, the order of the auto-regressive (AR) model. This must be a positive integer.

`start_q`

: the starting value of`q`

, the order of the moving-average (MA) model. This must be a positive integer.

`d`

: the order of first-differencing. The default setting is none, and then the value is selected automatically based on the results of the test, in this case the Augmented Dickey-Fuller test.

`test`

: type of unit root test to use in order to detect stationarity if stationary is False and`d`

is none.

You will now build the ARIMA estimator. The first step is to import the `pmdarima`

library that contains the `auto_arima`

function. The second step is to define a function that takes in the time series array and returns the auto-arima model. These steps are done in the code below.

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`import pmdarima as pmd def arimamodel(timeseriesarray): autoarima_model = pmd.auto_arima(timeseriesarray, start_p=1, start_q=1, test="adf", trace=True) return autoarima_model`

python

The next step is to use the function defined above and build the ARIMA estimator on the training data.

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`arima_model = arimamodel(train_array) arima_model.summary()`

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Output:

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`Fit ARIMA: order=(1, 1, 1); AIC=7974.318, BIC=7991.565, Fit time=0.425 seconds Fit ARIMA: order=(0, 1, 0); AIC=7975.310, BIC=7983.934, Fit time=0.011 seconds Fit ARIMA: order=(1, 1, 0); AIC=7973.112, BIC=7986.047, Fit time=0.177 seconds Fit ARIMA: order=(0, 1, 1); AIC=7973.484, BIC=7986.419, Fit time=0.084 seconds Fit ARIMA: order=(2, 1, 0); AIC=7974.012, BIC=7991.259, Fit time=0.274 seconds Fit ARIMA: order=(2, 1, 1); AIC=7973.626, BIC=7995.185, Fit time=0.989 seconds Total fit time: 2.000 seconds ARIMA Model Results Dep. Variable: D.y No. Observations: 551 Model: ARIMA(1, 1, 0) Log Likelihood -3983.556 Method: css-mle S.D. of innovations 333.866 Date: Wed, 27 May 2020 AIC 7973.112 Time: 11:37:46 BIC 7986.047 Sample: 1 HQIC 7978.166 coef std err z P>|z| [0.025 0.975] const 9.0108 13.085 0.689 0.491 -16.636 34.658 ar.L1.D.y -0.0871 0.042 -2.053 0.041 -0.170 -0.004 Roots Real Imaginary Modulus Frequency AR.1 -11.4797 +0.0000j 11.4797 0.5000`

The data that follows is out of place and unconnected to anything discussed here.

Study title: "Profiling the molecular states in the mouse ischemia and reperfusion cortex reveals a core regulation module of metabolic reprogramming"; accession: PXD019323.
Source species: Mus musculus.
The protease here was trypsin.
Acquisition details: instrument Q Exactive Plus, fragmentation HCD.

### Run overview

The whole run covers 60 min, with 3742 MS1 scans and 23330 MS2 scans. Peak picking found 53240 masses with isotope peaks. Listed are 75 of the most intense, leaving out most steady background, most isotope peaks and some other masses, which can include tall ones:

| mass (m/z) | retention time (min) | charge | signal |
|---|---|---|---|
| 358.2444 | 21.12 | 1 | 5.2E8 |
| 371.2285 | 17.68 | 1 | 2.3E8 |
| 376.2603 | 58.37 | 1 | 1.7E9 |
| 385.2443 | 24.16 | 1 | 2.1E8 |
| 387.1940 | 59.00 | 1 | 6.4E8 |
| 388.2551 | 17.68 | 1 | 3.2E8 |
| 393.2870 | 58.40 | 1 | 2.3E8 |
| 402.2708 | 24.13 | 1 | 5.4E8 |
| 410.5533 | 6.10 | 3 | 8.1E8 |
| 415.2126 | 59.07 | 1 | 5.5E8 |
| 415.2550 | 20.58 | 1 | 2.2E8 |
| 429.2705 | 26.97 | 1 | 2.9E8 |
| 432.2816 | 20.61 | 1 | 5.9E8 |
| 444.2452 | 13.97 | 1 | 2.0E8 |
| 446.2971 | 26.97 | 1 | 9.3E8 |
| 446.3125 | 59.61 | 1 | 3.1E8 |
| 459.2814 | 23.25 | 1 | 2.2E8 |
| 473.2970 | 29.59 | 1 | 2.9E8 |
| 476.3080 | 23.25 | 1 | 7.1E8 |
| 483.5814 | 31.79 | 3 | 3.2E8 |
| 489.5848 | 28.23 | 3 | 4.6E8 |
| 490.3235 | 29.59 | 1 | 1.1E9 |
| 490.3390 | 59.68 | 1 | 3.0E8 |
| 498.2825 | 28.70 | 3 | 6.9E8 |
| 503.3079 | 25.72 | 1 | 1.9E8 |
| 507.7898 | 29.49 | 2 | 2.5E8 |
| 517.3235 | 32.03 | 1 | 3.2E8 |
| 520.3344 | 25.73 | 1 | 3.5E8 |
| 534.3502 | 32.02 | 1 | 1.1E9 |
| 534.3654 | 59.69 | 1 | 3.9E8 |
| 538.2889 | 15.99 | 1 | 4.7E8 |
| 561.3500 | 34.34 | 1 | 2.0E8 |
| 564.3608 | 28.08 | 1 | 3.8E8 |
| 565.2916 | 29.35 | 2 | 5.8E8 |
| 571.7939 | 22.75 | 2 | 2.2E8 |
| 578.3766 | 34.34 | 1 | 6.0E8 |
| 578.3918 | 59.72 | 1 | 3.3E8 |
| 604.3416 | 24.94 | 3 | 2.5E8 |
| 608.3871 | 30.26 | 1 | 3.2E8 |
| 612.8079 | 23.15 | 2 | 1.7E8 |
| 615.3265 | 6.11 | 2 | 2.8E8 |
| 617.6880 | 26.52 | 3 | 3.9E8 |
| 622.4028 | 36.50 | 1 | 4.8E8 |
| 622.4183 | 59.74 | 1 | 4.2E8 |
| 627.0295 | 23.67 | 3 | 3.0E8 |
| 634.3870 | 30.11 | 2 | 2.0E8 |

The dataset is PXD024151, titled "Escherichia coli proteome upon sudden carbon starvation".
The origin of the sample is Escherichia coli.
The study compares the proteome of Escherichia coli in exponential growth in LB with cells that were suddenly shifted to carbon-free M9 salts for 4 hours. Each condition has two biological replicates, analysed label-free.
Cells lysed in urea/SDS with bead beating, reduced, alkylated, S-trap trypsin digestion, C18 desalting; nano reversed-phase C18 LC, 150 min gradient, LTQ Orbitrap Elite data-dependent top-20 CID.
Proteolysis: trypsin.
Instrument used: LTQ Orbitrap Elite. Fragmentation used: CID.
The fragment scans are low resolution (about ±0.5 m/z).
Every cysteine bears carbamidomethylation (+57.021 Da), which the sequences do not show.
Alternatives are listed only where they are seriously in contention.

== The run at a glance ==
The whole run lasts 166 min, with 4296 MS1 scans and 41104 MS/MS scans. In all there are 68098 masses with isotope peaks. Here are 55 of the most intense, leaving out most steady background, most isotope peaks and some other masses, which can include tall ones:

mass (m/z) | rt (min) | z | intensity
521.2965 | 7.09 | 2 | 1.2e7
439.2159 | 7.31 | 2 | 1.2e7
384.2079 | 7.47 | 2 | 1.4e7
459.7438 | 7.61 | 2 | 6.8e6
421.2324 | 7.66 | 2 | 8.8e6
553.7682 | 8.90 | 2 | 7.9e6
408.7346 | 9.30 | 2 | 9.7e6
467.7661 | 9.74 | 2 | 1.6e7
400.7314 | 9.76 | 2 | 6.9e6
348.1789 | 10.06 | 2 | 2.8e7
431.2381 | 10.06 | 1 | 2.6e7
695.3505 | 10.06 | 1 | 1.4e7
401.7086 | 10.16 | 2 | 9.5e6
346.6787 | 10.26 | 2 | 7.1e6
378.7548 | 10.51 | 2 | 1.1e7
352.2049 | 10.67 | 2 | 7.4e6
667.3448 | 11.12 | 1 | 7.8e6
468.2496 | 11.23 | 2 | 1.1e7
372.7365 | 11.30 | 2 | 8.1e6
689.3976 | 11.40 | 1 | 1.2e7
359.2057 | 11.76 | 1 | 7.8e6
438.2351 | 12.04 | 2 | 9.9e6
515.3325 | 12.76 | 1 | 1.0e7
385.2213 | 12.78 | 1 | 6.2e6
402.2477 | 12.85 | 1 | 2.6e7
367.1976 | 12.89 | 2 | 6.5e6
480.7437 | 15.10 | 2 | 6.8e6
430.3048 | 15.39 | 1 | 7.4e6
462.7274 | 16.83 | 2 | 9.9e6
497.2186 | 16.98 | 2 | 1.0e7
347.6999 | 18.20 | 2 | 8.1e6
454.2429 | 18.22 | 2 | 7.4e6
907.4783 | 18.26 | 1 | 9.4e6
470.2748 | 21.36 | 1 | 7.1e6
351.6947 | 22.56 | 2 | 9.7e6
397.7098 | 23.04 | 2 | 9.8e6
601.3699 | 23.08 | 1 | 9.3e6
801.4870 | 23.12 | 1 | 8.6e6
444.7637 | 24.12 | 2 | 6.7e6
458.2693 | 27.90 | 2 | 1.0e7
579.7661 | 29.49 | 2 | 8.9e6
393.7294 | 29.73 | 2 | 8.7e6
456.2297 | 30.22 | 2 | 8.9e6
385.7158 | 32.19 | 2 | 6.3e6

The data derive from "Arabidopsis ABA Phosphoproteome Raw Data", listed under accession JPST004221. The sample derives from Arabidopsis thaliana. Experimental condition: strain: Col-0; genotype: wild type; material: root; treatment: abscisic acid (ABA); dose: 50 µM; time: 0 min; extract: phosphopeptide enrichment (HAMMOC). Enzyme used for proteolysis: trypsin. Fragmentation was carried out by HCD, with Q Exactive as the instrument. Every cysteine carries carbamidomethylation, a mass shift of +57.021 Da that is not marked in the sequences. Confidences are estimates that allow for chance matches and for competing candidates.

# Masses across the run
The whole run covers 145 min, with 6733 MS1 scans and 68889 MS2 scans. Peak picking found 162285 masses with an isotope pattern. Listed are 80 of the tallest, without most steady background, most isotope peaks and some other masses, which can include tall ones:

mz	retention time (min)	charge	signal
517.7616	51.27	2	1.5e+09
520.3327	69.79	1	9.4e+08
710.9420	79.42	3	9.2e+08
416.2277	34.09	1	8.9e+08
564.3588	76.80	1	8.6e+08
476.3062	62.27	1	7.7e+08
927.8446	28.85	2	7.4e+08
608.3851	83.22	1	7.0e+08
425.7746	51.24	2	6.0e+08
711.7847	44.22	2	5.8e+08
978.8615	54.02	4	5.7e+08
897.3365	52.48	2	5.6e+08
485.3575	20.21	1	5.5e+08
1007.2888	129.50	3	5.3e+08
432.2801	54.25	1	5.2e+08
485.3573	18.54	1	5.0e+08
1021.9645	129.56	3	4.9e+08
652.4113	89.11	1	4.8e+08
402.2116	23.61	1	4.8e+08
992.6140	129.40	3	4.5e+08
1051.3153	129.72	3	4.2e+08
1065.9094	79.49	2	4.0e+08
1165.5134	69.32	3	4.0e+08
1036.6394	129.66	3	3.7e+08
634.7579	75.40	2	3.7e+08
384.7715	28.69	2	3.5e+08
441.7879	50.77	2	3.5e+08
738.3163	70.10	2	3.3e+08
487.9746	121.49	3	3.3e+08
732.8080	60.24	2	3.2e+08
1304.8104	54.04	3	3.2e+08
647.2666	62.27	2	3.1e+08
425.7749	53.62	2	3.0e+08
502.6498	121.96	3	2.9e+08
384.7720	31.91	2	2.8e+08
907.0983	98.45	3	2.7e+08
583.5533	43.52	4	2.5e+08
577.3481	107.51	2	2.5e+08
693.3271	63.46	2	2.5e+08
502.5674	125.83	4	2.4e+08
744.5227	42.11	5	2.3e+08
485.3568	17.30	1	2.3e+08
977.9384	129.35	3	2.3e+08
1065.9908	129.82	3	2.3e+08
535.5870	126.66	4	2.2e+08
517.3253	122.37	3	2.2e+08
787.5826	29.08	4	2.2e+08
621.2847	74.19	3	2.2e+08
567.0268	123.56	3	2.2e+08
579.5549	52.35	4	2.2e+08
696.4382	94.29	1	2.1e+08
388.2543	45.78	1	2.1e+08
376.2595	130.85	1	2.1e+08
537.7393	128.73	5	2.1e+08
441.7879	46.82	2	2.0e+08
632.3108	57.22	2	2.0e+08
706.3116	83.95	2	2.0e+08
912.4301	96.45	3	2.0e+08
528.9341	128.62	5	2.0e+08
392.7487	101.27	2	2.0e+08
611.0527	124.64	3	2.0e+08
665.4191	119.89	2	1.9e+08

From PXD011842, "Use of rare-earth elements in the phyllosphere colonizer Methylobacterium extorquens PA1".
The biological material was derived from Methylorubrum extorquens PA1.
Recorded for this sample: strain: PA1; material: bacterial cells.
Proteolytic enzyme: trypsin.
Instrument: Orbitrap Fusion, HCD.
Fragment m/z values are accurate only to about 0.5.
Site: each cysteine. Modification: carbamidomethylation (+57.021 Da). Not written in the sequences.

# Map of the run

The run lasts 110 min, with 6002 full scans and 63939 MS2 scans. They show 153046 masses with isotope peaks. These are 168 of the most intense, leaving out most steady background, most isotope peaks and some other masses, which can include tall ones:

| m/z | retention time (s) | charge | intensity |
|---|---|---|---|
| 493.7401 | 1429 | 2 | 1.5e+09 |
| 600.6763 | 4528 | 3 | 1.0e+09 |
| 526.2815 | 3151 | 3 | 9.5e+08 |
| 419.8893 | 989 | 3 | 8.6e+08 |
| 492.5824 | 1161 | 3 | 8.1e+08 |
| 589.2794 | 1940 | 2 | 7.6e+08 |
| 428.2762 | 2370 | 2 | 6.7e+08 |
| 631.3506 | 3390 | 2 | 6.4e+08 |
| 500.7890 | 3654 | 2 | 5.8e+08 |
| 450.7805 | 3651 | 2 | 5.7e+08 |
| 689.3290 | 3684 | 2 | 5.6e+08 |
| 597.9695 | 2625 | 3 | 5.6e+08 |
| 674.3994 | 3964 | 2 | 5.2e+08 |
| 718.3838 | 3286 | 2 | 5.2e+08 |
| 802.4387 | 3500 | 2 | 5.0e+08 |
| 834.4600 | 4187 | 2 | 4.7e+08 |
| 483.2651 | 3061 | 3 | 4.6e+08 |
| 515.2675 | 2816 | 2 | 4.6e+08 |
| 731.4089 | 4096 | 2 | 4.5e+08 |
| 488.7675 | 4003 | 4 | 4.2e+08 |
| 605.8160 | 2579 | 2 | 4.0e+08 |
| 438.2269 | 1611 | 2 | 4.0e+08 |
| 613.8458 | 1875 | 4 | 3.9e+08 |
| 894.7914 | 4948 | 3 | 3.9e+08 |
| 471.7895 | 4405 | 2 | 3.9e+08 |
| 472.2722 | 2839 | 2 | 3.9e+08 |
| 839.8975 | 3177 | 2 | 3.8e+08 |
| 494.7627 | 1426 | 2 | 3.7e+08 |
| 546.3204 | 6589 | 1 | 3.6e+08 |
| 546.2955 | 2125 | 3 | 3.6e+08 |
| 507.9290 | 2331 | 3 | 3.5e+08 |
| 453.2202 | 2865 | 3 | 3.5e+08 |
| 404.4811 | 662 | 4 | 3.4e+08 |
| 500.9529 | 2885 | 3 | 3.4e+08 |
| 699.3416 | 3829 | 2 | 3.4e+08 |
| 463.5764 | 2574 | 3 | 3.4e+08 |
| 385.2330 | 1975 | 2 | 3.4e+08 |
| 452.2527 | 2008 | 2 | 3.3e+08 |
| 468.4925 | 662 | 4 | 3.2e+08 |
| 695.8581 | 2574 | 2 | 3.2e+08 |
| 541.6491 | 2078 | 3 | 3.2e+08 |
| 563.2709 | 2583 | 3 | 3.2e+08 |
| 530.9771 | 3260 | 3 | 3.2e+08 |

The output above shows that the final model fitted was an ARIMA(1,1,0) estimator, where the values of the parameters `p`

, `d`

, and `q`

were one, one, and zero, respectively. The `auto_arima`

functions tests the time series with different combinations of `p`

, `d`

, and `q`

using `AIC`

as the criterion. AIC stands for *Akaike Information Criterion*, which estimates the relative amount of information lost by a given model. In simple terms, a lower AIC value is preferred. In the above output, the lowest AIC value of 7973.112 was obtained for the ARIMA(1, 1, 0) model, and that is used as the final estimator.

You have trained the model and will now use it make predictions on the test data and perform model evaluation. One step before doing this is to create a utility function that will be used as an evaluation metric. The code below creates a utility function for calculating the mean absolute percentage error (MAPE), which is the metric to be used. The lower the MAPE value, the better the forecasting model performance.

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`def mean_absolute_percentage_error(y_true, y_pred): y_true, y_pred = np.array(y_true), np.array(y_pred) return np.mean(np.abs((y_true - y_pred) / y_true)) * 100`

python

The next step is to make predictions on the test data, which is done using the code below. The second line prints the first five observations.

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`test['ARIMA'] = automodel.predict(len(test)) test.head(5)`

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Output:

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`Date Sales Class ARIMA 552 01-01-2014 6785 Test 6882.9 553 01-02-2014 6856 Test 6889.8 554 01-03-2014 6853 Test 6898.9 555 01-04-2014 6400 Test 6907.9 556 01-05-2014 6442 Test 6916.9`

The final step is to evaluate the predictions on the test data using the utility function as shown below.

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`mean_absolute_percentage_error(test.Sales, test.ARIMA)`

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Output:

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`9.7846`

The output above shows that the MAPE for the test data is 9.8%. The low value means that the model results are good.

In this guide, you learned about forecasting time series data using ARIMA. You learned about the stationarity requirement of time series and how to make a non-stationary series stationary through differencing. Finally, you learned how to build and interpret the ARIMA estimator for forecasting using Python.

To learn more about data science using Python, please refer to the following guides.